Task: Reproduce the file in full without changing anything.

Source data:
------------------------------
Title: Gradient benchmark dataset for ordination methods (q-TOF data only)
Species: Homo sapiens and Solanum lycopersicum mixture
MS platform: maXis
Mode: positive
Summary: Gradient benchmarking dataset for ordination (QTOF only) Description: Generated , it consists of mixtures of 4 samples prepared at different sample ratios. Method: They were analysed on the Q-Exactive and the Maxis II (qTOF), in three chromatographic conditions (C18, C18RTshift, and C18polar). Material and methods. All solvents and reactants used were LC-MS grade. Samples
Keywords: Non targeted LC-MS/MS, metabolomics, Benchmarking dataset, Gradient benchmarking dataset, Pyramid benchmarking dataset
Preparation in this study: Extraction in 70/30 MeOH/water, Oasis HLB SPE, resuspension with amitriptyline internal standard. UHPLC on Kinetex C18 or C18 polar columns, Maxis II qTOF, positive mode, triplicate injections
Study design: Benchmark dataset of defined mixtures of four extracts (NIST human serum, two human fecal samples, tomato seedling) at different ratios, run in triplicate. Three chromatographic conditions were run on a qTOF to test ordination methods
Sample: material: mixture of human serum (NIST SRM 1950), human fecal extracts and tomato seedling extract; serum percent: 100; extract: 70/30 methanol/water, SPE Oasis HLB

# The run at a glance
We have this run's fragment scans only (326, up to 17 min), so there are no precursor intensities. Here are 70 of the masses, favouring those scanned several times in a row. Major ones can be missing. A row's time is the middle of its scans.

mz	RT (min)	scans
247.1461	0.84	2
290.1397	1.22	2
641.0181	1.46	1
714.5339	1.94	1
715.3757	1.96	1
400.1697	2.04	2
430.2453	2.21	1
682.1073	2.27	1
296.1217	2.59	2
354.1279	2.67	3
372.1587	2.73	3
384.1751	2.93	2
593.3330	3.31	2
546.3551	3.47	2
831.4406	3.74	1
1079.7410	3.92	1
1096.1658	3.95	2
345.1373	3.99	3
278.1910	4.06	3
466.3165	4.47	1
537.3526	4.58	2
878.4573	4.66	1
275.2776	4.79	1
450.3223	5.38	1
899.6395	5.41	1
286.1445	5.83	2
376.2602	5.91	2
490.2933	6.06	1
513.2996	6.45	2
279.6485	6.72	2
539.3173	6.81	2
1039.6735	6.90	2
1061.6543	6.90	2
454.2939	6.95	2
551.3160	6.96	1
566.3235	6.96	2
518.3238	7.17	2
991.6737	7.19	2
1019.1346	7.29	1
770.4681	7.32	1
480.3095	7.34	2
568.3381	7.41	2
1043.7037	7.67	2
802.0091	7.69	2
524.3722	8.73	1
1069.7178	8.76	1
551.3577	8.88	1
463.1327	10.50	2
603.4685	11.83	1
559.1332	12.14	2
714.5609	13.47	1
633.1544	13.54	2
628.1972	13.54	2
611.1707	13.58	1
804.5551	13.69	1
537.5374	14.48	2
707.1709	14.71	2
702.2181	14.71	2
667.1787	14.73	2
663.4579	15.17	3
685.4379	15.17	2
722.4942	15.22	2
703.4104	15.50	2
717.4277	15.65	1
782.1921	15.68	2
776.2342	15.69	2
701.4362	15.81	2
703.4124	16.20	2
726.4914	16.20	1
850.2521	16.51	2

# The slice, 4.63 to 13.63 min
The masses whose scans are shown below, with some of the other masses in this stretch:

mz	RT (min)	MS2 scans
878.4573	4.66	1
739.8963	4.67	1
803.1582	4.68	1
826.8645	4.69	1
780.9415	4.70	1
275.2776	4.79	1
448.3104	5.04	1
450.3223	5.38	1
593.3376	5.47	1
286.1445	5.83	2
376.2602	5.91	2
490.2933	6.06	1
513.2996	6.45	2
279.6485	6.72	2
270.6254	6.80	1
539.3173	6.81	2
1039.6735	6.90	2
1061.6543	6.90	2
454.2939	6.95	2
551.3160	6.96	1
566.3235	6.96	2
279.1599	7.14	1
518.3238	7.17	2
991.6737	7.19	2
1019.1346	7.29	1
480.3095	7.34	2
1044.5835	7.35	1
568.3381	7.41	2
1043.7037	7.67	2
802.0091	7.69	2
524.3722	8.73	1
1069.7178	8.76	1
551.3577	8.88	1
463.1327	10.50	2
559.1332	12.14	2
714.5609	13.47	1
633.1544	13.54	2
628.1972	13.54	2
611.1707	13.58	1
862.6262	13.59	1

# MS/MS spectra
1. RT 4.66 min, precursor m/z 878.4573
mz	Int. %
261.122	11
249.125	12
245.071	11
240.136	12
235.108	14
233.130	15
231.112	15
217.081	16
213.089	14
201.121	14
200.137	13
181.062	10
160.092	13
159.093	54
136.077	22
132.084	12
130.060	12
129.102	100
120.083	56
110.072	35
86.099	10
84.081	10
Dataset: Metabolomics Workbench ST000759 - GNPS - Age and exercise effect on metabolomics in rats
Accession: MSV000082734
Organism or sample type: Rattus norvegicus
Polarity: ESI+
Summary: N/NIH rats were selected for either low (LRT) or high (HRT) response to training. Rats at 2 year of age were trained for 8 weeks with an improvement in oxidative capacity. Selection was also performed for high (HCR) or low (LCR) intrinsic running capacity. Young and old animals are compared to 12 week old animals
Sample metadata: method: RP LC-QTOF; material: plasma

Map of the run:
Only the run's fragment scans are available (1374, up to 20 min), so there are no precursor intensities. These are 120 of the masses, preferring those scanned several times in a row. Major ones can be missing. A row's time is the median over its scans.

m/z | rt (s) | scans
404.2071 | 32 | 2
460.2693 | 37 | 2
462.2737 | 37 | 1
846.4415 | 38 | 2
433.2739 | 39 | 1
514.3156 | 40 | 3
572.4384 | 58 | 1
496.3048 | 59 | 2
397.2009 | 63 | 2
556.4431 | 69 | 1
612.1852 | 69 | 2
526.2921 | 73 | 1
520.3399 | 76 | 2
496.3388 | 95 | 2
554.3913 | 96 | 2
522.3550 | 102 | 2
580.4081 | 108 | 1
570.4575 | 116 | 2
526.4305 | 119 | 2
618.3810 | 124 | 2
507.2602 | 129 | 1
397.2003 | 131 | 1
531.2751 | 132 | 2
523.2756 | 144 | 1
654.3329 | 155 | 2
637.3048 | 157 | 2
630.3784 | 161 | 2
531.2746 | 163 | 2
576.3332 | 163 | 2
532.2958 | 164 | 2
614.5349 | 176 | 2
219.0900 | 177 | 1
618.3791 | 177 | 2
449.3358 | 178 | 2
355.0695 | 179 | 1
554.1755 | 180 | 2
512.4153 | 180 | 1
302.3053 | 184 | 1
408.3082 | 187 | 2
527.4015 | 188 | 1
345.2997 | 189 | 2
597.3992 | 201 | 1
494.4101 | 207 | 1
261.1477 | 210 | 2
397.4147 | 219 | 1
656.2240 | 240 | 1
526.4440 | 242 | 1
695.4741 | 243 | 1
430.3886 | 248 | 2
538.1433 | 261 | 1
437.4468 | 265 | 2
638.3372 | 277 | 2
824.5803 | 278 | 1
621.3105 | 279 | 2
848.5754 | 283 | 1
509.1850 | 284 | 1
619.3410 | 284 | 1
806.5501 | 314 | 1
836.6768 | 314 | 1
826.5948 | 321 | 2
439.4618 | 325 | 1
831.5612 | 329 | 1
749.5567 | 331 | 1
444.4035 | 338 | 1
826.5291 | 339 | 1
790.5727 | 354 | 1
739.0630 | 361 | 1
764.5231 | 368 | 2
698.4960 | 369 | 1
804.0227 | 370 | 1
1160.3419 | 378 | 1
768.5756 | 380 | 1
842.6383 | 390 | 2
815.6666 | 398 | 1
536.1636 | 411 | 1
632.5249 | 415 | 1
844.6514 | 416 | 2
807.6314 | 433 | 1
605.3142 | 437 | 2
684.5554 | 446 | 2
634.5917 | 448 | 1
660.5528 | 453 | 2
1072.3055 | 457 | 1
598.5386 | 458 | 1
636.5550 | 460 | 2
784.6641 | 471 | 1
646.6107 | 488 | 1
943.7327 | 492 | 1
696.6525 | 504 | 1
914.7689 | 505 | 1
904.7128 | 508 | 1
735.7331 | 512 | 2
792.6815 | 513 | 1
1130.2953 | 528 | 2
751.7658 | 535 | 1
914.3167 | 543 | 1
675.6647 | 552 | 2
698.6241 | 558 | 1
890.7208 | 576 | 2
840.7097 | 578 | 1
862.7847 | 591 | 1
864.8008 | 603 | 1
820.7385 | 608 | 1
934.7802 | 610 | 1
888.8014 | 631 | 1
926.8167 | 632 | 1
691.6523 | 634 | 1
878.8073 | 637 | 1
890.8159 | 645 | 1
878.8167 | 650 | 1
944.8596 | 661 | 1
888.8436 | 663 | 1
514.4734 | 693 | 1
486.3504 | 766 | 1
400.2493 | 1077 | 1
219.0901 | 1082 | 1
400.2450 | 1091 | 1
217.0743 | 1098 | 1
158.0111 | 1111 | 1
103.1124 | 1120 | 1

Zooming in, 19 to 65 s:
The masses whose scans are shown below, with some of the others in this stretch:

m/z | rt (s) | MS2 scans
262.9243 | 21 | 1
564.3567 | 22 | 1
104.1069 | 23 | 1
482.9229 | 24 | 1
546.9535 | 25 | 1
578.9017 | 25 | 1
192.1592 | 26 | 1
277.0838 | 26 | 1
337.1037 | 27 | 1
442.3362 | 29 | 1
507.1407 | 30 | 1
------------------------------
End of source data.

Title: Gradient benchmark dataset for ordination methods (q-TOF data only)
Species: Homo sapiens and Solanum lycopersicum mixture
MS platform: maXis
Mode: positive
Summary: Gradient benchmarking dataset for ordination (QTOF only) Description: Generated , it consists of mixtures of 4 samples prepared at different sample ratios. Method: They were analysed on the Q-Exactive and the Maxis II (qTOF), in three chromatographic conditions (C18, C18RTshift, and C18polar). Material and methods. All solvents and reactants used were LC-MS grade. Samples
Keywords: Non targeted LC-MS/MS, metabolomics, Benchmarking dataset, Gradient benchmarking dataset, Pyramid benchmarking dataset
Preparation in this study: Extraction in 70/30 MeOH/water, Oasis HLB SPE, resuspension with amitriptyline internal standard. UHPLC on Kinetex C18 or C18 polar columns, Maxis II qTOF, positive mode, triplicate injections
Study design: Benchmark dataset of defined mixtures of four extracts (NIST human serum, two human fecal samples, tomato seedling) at different ratios, run in triplicate. Three chromatographic conditions were run on a qTOF to test ordination methods
Sample: material: mixture of human serum (NIST SRM 1950), human fecal extracts and tomato seedling extract; serum percent: 100; extract: 70/30 methanol/water, SPE Oasis HLB

# The run at a glance
We have this run's fragment scans only (326, up to 17 min), so there are no precursor intensities. Here are 70 of the masses, favouring those scanned several times in a row. Major ones can be missing. A row's time is the middle of its scans.

mz	RT (min)	scans
247.1461	0.84	2
290.1397	1.22	2
641.0181	1.46	1
714.5339	1.94	1
715.3757	1.96	1
400.1697	2.04	2
430.2453	2.21	1
682.1073	2.27	1
296.1217	2.59	2
354.1279	2.67	3
372.1587	2.73	3
384.1751	2.93	2
593.3330	3.31	2
546.3551	3.47	2
831.4406	3.74	1
1079.7410	3.92	1
1096.1658	3.95	2
345.1373	3.99	3
278.1910	4.06	3
466.3165	4.47	1
537.3526	4.58	2
878.4573	4.66	1
275.2776	4.79	1
450.3223	5.38	1
899.6395	5.41	1
286.1445	5.83	2
376.2602	5.91	2
490.2933	6.06	1
513.2996	6.45	2
279.6485	6.72	2
539.3173	6.81	2
1039.6735	6.90	2
1061.6543	6.90	2
454.2939	6.95	2
551.3160	6.96	1
566.3235	6.96	2
518.3238	7.17	2
991.6737	7.19	2
1019.1346	7.29	1
770.4681	7.32	1
480.3095	7.34	2
568.3381	7.41	2
1043.7037	7.67	2
802.0091	7.69	2
524.3722	8.73	1
1069.7178	8.76	1
551.3577	8.88	1
463.1327	10.50	2
603.4685	11.83	1
559.1332	12.14	2
714.5609	13.47	1
633.1544	13.54	2
628.1972	13.54	2
611.1707	13.58	1
804.5551	13.69	1
537.5374	14.48	2
707.1709	14.71	2
702.2181	14.71	2
667.1787	14.73	2
663.4579	15.17	3
685.4379	15.17	2
722.4942	15.22	2
703.4104	15.50	2
717.4277	15.65	1
782.1921	15.68	2
776.2342	15.69	2
701.4362	15.81	2
703.4124	16.20	2
726.4914	16.20	1
850.2521	16.51	2

# The slice, 4.63 to 13.63 min
The masses whose scans are shown below, with some of the other masses in this stretch:

mz	RT (min)	MS2 scans
878.4573	4.66	1
739.8963	4.67	1
803.1582	4.68	1
826.8645	4.69	1
780.9415	4.70	1
275.2776	4.79	1
448.3104	5.04	1
450.3223	5.38	1
593.3376	5.47	1
286.1445	5.83	2
376.2602	5.91	2
490.2933	6.06	1
513.2996	6.45	2
279.6485	6.72	2
270.6254	6.80	1
539.3173	6.81	2
1039.6735	6.90	2
1061.6543	6.90	2
454.2939	6.95	2
551.3160	6.96	1
566.3235	6.96	2
279.1599	7.14	1
518.3238	7.17	2
991.6737	7.19	2
1019.1346	7.29	1
480.3095	7.34	2
1044.5835	7.35	1
568.3381	7.41	2
1043.7037	7.67	2
802.0091	7.69	2
524.3722	8.73	1
1069.7178	8.76	1
551.3577	8.88	1
463.1327	10.50	2
559.1332	12.14	2
714.5609	13.47	1
633.1544	13.54	2
628.1972	13.54	2
611.1707	13.58	1
862.6262	13.59	1

# MS/MS spectra
1. RT 4.66 min, precursor m/z 878.4573
mz	Int. %
261.122	11
249.125	12
245.071	11
240.136	12
235.108	14
233.130	15
231.112	15
217.081	16
213.089	14
201.121	14
200.137	13
181.062	10
160.092	13
159.093	54
136.077	22
132.084	12
130.060	12
129.102	100
120.083	56
110.072	35
86.099	10
84.081	10
Dataset: Metabolomics Workbench ST000759 - GNPS - Age and exercise effect on metabolomics in rats
Accession: MSV000082734
Organism or sample type: Rattus norvegicus
Polarity: ESI+
Summary: N/NIH rats were selected for either low (LRT) or high (HRT) response to training. Rats at 2 year of age were trained for 8 weeks with an improvement in oxidative capacity. Selection was also performed for high (HCR) or low (LCR) intrinsic running capacity. Young and old animals are compared to 12 week old animals
Sample metadata: method: RP LC-QTOF; material: plasma

Map of the run:
Only the run's fragment scans are available (1374, up to 20 min), so there are no precursor intensities. These are 120 of the masses, preferring those scanned several times in a row. Major ones can be missing. A row's time is the median over its scans.

m/z | rt (s) | scans
404.2071 | 32 | 2
460.2693 | 37 | 2
462.2737 | 37 | 1
846.4415 | 38 | 2
433.2739 | 39 | 1
514.3156 | 40 | 3
572.4384 | 58 | 1
496.3048 | 59 | 2
397.2009 | 63 | 2
556.4431 | 69 | 1
612.1852 | 69 | 2
526.2921 | 73 | 1
520.3399 | 76 | 2
496.3388 | 95 | 2
554.3913 | 96 | 2
522.3550 | 102 | 2
580.4081 | 108 | 1
570.4575 | 116 | 2
526.4305 | 119 | 2
618.3810 | 124 | 2
507.2602 | 129 | 1
397.2003 | 131 | 1
531.2751 | 132 | 2
523.2756 | 144 | 1
654.3329 | 155 | 2
637.3048 | 157 | 2
630.3784 | 161 | 2
531.2746 | 163 | 2
576.3332 | 163 | 2
532.2958 | 164 | 2
614.5349 | 176 | 2
219.0900 | 177 | 1
618.3791 | 177 | 2
449.3358 | 178 | 2
355.0695 | 179 | 1
554.1755 | 180 | 2
512.4153 | 180 | 1
302.3053 | 184 | 1
408.3082 | 187 | 2
527.4015 | 188 | 1
345.2997 | 189 | 2
597.3992 | 201 | 1
494.4101 | 207 | 1
261.1477 | 210 | 2
397.4147 | 219 | 1
656.2240 | 240 | 1
526.4440 | 242 | 1
695.4741 | 243 | 1
430.3886 | 248 | 2
538.1433 | 261 | 1
437.4468 | 265 | 2
638.3372 | 277 | 2
824.5803 | 278 | 1
621.3105 | 279 | 2
848.5754 | 283 | 1
509.1850 | 284 | 1
619.3410 | 284 | 1
806.5501 | 314 | 1
836.6768 | 314 | 1
826.5948 | 321 | 2
439.4618 | 325 | 1
831.5612 | 329 | 1
749.5567 | 331 | 1
444.4035 | 338 | 1
826.5291 | 339 | 1
790.5727 | 354 | 1
739.0630 | 361 | 1
764.5231 | 368 | 2
698.4960 | 369 | 1
804.0227 | 370 | 1
1160.3419 | 378 | 1
768.5756 | 380 | 1
842.6383 | 390 | 2
815.6666 | 398 | 1
536.1636 | 411 | 1
632.5249 | 415 | 1
844.6514 | 416 | 2
807.6314 | 433 | 1
605.3142 | 437 | 2
684.5554 | 446 | 2
634.5917 | 448 | 1
660.5528 | 453 | 2
1072.3055 | 457 | 1
598.5386 | 458 | 1
636.5550 | 460 | 2
784.6641 | 471 | 1
646.6107 | 488 | 1
943.7327 | 492 | 1
696.6525 | 504 | 1
914.7689 | 505 | 1
904.7128 | 508 | 1
735.7331 | 512 | 2
792.6815 | 513 | 1
1130.2953 | 528 | 2
751.7658 | 535 | 1
914.3167 | 543 | 1
675.6647 | 552 | 2
698.6241 | 558 | 1
890.7208 | 576 | 2
840.7097 | 578 | 1
862.7847 | 591 | 1
864.8008 | 603 | 1
820.7385 | 608 | 1
934.7802 | 610 | 1
888.8014 | 631 | 1
926.8167 | 632 | 1
691.6523 | 634 | 1
878.8073 | 637 | 1
890.8159 | 645 | 1
878.8167 | 650 | 1
944.8596 | 661 | 1
888.8436 | 663 | 1
514.4734 | 693 | 1
486.3504 | 766 | 1
400.2493 | 1077 | 1
219.0901 | 1082 | 1
400.2450 | 1091 | 1
217.0743 | 1098 | 1
158.0111 | 1111 | 1
103.1124 | 1120 | 1

Zooming in, 19 to 65 s:
The masses whose scans are shown below, with some of the others in this stretch:

m/z | rt (s) | MS2 scans
262.9243 | 21 | 1
564.3567 | 22 | 1
104.1069 | 23 | 1
482.9229 | 24 | 1
546.9535 | 25 | 1
578.9017 | 25 | 1
192.1592 | 26 | 1
277.0838 | 26 | 1
337.1037 | 27 | 1
442.3362 | 29 | 1
507.1407 | 30 | 1